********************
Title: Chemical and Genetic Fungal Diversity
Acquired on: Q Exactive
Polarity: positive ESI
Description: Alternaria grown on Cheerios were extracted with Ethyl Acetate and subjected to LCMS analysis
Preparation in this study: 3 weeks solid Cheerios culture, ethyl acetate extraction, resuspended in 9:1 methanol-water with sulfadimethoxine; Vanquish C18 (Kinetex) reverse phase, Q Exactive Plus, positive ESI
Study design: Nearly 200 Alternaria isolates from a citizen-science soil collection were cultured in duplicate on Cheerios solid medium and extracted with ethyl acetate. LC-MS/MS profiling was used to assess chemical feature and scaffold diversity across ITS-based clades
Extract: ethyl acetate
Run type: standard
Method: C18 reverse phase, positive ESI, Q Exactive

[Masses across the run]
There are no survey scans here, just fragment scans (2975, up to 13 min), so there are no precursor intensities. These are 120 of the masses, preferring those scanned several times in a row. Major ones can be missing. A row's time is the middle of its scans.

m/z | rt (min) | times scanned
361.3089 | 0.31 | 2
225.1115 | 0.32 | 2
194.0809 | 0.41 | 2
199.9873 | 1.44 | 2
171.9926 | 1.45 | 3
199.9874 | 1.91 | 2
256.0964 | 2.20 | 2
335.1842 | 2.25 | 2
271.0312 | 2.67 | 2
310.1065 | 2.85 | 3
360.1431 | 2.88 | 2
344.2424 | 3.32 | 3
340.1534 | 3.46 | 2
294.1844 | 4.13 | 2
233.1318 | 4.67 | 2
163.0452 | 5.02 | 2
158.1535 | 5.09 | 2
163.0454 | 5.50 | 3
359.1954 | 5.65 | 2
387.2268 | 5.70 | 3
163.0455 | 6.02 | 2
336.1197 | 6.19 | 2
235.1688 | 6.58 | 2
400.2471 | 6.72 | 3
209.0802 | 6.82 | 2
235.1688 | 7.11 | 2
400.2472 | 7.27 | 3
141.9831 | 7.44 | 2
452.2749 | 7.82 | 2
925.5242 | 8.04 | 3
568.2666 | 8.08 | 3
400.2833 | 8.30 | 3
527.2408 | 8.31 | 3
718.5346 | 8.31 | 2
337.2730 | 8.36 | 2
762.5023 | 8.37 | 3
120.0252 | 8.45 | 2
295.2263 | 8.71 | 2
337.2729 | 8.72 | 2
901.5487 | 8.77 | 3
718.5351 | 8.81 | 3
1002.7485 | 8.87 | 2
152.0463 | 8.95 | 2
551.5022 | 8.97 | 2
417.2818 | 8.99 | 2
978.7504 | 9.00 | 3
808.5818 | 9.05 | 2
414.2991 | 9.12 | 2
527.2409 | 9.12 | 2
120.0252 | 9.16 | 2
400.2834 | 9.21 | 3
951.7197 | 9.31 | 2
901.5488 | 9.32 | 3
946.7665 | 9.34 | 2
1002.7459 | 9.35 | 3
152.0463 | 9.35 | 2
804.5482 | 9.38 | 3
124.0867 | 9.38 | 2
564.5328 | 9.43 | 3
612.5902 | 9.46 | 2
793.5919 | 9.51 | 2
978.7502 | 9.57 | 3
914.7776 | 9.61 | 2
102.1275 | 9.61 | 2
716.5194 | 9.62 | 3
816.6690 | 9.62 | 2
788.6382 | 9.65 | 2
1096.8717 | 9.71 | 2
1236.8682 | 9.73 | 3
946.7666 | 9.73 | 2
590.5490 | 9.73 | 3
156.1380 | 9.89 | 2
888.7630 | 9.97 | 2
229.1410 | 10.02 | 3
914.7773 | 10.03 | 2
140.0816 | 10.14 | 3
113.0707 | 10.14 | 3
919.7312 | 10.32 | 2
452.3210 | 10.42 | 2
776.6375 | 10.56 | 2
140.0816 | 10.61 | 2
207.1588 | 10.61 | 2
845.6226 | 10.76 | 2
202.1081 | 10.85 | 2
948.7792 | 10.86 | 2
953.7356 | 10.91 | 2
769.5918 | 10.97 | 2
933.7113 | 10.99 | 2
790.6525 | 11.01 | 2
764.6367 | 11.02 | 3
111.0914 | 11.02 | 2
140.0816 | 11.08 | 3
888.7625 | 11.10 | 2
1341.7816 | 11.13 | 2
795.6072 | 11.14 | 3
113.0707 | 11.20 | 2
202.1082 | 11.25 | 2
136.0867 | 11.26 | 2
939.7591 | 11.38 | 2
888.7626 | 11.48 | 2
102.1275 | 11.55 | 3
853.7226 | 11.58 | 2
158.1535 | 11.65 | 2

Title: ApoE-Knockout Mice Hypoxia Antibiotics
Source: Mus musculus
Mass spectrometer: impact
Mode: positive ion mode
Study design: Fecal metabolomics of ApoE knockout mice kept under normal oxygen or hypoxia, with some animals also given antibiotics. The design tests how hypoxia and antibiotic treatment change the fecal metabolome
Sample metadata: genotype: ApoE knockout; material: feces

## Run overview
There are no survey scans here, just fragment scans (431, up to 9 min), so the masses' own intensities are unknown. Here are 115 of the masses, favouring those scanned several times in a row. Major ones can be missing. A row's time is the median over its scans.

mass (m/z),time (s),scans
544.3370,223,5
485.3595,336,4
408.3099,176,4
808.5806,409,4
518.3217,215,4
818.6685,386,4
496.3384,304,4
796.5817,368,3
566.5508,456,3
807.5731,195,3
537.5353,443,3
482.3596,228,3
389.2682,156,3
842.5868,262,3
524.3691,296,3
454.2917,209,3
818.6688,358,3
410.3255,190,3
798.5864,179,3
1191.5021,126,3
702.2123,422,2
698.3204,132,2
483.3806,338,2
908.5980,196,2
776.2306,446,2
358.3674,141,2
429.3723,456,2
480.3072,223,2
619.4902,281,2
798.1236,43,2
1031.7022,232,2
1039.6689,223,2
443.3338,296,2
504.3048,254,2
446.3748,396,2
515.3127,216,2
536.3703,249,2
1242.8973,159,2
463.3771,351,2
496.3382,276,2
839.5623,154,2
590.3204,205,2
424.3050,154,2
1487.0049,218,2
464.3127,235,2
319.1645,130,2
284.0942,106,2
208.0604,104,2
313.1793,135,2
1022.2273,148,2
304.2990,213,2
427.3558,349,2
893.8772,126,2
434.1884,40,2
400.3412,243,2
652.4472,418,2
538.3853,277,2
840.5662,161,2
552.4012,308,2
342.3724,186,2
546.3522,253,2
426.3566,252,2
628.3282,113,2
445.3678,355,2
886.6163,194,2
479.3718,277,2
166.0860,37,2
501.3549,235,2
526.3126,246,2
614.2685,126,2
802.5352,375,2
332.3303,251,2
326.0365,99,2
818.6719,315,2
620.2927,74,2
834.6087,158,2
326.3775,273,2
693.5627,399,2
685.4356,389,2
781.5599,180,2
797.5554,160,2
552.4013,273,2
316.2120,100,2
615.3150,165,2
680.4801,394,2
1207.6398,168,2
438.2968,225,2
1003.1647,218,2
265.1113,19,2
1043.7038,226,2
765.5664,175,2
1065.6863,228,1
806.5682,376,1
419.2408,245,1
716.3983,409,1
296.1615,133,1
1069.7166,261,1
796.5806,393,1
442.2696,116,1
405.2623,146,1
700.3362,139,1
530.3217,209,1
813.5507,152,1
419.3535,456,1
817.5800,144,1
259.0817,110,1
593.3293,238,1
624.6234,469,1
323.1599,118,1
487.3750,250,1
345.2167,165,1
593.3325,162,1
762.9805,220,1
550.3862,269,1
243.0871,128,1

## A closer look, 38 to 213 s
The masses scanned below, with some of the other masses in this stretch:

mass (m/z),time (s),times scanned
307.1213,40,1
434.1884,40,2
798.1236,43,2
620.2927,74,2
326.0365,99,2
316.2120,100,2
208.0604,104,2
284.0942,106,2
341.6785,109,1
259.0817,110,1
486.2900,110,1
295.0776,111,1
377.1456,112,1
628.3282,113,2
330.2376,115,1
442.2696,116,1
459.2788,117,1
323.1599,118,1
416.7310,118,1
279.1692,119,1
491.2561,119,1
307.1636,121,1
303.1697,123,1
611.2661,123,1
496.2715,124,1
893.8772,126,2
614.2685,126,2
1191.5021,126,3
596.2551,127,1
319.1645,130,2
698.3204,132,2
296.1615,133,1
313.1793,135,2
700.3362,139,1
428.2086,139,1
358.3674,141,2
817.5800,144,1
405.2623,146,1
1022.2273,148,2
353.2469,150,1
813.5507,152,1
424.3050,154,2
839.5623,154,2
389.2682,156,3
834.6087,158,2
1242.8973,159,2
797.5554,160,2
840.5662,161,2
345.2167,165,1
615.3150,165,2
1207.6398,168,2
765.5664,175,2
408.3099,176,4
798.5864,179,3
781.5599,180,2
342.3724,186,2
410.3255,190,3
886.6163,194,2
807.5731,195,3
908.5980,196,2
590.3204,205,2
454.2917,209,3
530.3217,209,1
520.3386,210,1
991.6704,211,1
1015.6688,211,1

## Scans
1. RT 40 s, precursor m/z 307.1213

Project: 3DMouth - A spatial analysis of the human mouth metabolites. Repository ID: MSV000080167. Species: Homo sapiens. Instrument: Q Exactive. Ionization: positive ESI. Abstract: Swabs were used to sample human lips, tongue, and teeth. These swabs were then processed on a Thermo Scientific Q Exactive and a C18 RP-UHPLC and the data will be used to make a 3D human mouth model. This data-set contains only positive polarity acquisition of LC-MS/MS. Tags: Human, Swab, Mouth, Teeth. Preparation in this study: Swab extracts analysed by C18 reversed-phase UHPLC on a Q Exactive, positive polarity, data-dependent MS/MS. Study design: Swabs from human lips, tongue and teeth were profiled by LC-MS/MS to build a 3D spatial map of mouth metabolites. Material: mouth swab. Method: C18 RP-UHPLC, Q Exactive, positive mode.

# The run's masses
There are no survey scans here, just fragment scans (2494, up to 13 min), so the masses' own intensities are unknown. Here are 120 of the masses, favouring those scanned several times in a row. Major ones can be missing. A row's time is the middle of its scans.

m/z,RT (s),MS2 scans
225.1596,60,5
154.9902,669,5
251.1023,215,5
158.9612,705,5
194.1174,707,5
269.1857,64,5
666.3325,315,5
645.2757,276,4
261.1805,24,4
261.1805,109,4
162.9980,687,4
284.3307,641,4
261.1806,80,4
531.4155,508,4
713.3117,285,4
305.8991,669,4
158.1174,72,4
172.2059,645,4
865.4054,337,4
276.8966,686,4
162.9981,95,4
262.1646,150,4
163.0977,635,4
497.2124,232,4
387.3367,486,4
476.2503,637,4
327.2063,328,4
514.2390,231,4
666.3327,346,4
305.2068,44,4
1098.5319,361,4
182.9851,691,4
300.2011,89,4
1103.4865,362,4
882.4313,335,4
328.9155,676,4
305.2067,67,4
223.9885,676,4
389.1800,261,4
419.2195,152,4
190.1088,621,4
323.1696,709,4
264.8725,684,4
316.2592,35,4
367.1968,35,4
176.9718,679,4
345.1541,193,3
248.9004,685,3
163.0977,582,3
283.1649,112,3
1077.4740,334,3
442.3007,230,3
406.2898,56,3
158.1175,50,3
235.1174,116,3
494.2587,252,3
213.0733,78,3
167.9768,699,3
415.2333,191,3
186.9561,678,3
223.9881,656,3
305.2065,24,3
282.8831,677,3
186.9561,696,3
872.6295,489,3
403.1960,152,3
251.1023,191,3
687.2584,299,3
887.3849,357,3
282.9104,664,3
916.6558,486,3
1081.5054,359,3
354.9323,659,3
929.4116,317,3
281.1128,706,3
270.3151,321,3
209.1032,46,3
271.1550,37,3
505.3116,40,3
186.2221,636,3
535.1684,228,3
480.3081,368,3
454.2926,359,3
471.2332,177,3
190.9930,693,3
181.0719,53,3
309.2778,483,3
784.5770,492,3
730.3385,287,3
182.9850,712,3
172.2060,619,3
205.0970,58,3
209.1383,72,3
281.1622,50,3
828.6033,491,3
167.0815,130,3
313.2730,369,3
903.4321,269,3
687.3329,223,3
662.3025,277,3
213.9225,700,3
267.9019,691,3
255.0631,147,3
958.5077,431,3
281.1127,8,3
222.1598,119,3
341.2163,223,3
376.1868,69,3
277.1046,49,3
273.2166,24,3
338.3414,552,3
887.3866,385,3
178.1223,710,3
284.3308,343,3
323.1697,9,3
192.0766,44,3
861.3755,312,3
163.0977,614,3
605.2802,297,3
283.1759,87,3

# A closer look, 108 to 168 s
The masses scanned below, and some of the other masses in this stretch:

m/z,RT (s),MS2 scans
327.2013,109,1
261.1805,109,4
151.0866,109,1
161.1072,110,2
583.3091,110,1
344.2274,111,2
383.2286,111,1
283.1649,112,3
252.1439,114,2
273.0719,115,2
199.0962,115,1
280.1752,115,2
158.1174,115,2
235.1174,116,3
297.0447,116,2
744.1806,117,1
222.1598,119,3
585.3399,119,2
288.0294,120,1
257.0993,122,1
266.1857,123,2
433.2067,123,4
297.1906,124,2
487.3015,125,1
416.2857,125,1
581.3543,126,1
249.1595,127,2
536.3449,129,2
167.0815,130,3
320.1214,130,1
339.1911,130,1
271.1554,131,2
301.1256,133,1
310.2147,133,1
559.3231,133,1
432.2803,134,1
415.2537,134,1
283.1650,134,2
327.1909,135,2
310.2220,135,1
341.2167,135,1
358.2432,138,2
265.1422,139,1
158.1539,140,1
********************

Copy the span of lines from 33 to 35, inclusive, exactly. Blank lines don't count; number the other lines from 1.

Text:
163.0455 | 6.02 | 2
336.1197 | 6.19 | 2
235.1688 | 6.58 | 2